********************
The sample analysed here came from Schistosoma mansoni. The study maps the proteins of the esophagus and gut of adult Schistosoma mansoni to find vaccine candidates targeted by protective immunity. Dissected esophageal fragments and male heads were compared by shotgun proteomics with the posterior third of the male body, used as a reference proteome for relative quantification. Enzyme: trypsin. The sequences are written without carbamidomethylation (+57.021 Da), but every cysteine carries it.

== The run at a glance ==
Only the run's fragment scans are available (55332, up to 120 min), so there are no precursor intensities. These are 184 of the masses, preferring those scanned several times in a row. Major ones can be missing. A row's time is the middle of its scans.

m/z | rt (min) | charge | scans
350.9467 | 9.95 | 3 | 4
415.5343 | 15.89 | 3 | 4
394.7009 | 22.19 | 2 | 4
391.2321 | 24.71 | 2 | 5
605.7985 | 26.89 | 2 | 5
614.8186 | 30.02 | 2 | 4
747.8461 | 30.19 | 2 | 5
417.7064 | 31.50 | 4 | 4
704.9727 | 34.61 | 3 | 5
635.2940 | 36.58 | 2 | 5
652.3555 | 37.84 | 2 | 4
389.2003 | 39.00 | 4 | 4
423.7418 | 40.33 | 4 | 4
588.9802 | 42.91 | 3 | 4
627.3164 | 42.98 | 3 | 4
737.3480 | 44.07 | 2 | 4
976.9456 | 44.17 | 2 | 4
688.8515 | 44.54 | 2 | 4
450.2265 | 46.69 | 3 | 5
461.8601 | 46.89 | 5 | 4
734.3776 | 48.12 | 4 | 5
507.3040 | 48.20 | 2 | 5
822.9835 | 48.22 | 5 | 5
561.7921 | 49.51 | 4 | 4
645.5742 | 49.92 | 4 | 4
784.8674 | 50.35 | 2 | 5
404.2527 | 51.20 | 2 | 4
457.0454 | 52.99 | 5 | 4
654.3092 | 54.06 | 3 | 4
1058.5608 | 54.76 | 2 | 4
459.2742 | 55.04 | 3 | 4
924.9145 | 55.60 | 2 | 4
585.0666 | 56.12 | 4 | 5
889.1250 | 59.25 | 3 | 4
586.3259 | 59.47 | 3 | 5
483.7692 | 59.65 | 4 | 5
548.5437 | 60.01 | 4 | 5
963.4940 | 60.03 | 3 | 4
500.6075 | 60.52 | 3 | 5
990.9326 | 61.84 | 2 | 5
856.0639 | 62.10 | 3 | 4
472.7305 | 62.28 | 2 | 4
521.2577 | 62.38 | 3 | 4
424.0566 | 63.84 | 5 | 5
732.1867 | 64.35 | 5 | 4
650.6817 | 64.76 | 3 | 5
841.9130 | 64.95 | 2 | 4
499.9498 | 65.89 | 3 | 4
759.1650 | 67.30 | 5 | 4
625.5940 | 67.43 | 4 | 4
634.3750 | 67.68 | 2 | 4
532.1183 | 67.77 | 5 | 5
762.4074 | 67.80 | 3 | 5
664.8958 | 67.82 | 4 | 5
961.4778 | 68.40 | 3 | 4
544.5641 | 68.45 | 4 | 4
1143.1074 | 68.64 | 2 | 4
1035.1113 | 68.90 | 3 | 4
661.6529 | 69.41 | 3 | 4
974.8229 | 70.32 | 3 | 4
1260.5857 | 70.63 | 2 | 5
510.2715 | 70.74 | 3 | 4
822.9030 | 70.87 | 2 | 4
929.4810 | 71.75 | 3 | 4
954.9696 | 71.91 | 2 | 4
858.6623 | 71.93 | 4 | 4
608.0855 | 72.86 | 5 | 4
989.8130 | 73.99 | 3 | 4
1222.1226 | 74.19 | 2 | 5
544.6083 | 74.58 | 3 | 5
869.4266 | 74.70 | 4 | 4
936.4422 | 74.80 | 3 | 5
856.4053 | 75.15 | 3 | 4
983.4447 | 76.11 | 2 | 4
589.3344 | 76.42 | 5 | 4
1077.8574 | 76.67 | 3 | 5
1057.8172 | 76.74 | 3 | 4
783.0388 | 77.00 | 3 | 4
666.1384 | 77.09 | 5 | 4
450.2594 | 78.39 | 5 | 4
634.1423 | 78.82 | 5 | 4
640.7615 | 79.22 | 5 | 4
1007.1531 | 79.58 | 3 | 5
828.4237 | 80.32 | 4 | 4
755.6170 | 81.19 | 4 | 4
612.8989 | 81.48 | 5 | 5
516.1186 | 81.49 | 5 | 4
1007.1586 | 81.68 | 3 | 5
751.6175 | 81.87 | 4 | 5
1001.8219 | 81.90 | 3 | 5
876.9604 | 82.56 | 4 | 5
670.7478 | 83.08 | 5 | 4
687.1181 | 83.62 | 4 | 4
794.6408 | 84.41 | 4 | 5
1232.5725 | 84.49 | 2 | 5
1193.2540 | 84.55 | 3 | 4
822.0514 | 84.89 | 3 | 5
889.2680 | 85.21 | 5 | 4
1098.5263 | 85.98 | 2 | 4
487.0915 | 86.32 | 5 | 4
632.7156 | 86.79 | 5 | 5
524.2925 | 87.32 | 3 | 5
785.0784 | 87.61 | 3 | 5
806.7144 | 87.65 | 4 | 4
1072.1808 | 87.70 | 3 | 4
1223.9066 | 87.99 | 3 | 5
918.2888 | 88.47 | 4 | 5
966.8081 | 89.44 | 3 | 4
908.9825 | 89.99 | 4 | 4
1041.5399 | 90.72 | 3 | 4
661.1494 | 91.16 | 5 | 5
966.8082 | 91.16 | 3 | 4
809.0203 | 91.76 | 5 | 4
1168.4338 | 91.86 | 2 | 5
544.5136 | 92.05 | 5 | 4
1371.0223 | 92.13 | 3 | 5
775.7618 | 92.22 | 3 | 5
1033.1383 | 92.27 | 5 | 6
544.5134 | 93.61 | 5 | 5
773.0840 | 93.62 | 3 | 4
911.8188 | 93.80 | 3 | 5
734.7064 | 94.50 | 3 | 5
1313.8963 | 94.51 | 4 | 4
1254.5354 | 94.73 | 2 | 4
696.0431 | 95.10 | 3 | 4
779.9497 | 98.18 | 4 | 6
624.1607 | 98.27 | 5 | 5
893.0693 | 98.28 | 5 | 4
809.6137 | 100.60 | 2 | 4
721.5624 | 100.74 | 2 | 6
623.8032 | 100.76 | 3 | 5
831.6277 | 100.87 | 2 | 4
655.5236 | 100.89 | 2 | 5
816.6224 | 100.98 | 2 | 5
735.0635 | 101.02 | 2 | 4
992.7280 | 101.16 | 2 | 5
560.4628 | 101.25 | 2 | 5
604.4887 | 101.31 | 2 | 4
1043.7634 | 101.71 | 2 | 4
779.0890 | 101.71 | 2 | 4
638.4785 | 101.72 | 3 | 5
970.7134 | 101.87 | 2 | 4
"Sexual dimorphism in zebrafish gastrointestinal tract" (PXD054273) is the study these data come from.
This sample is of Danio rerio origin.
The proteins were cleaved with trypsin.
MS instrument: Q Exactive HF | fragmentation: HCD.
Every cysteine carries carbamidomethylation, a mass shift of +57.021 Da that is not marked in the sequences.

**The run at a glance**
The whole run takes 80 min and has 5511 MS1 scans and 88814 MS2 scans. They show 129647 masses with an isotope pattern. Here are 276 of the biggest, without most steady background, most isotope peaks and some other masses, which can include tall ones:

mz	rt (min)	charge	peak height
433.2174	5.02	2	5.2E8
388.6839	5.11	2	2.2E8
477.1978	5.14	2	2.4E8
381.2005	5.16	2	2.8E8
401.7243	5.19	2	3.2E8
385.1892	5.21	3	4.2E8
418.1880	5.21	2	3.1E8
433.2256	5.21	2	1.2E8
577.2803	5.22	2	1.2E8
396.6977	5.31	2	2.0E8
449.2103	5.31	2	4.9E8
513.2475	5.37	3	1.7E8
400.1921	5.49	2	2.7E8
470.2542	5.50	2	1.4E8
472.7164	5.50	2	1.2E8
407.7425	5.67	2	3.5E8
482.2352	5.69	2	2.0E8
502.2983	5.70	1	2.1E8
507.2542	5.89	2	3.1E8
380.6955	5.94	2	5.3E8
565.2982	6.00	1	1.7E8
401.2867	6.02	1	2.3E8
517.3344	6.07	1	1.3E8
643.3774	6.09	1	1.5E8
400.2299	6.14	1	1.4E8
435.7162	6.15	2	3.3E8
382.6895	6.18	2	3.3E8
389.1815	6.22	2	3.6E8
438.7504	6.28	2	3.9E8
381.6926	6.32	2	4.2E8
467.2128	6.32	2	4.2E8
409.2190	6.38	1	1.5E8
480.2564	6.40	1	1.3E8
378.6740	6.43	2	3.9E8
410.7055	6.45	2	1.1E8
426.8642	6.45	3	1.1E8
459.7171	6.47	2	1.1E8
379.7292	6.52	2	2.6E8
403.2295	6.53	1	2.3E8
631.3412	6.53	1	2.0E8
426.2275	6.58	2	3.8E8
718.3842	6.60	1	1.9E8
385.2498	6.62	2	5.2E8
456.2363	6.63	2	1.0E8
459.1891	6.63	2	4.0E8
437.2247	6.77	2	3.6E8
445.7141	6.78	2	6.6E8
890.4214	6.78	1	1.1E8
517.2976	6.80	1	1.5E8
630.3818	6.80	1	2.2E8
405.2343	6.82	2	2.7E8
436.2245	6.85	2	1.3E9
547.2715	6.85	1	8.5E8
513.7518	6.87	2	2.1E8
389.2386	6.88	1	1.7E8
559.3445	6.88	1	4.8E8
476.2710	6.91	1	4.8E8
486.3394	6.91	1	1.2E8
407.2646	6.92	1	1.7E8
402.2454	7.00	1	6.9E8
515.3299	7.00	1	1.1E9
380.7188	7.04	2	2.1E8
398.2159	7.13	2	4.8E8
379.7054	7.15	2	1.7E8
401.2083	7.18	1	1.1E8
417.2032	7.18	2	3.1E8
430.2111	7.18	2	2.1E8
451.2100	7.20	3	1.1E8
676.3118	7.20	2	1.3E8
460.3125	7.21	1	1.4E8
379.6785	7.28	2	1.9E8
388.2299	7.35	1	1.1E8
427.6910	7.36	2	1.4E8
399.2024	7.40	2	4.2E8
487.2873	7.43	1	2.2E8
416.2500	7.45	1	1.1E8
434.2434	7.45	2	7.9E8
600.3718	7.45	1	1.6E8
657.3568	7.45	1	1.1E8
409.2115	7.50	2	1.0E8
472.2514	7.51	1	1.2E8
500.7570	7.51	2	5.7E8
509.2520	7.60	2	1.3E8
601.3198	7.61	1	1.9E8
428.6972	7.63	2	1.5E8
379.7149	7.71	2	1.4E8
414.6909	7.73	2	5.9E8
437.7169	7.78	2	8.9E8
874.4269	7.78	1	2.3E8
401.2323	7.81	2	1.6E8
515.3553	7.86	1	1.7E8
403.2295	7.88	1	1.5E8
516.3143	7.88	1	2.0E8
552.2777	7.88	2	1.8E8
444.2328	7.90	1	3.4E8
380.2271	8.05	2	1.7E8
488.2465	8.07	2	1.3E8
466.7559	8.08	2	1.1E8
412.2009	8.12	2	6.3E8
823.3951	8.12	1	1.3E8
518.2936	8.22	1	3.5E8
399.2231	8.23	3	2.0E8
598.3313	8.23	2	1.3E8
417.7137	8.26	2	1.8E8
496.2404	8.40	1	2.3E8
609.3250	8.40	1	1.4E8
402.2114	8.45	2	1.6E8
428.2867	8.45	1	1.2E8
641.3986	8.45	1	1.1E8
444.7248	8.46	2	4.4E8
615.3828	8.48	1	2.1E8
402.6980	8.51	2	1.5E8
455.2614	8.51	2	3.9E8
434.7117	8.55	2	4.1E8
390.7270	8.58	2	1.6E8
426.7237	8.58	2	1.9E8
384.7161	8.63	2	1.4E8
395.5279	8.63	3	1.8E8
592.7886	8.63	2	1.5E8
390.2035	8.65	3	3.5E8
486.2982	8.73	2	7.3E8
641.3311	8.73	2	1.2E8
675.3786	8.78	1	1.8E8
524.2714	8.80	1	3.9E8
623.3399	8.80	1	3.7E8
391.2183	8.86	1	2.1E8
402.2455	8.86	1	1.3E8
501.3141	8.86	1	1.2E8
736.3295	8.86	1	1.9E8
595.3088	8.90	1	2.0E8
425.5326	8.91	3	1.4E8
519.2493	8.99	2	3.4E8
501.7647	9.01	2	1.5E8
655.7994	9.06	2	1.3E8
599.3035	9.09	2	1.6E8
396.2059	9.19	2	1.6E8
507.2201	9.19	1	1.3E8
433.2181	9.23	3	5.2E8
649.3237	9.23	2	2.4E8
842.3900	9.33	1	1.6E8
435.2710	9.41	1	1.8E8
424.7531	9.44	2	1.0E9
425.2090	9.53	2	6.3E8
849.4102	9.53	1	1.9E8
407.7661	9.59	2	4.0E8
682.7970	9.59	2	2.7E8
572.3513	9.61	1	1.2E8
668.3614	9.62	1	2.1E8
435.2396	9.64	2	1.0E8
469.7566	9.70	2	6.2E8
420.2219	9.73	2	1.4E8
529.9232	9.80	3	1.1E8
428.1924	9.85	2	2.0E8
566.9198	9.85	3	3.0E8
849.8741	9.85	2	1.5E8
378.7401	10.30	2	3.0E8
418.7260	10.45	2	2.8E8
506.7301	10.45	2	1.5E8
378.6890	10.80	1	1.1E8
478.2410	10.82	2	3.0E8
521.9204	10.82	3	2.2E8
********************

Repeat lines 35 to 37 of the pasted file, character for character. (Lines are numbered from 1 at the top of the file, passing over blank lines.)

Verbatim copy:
459.2742 | 55.04 | 3 | 4
924.9145 | 55.60 | 2 | 4
585.0666 | 56.12 | 4 | 5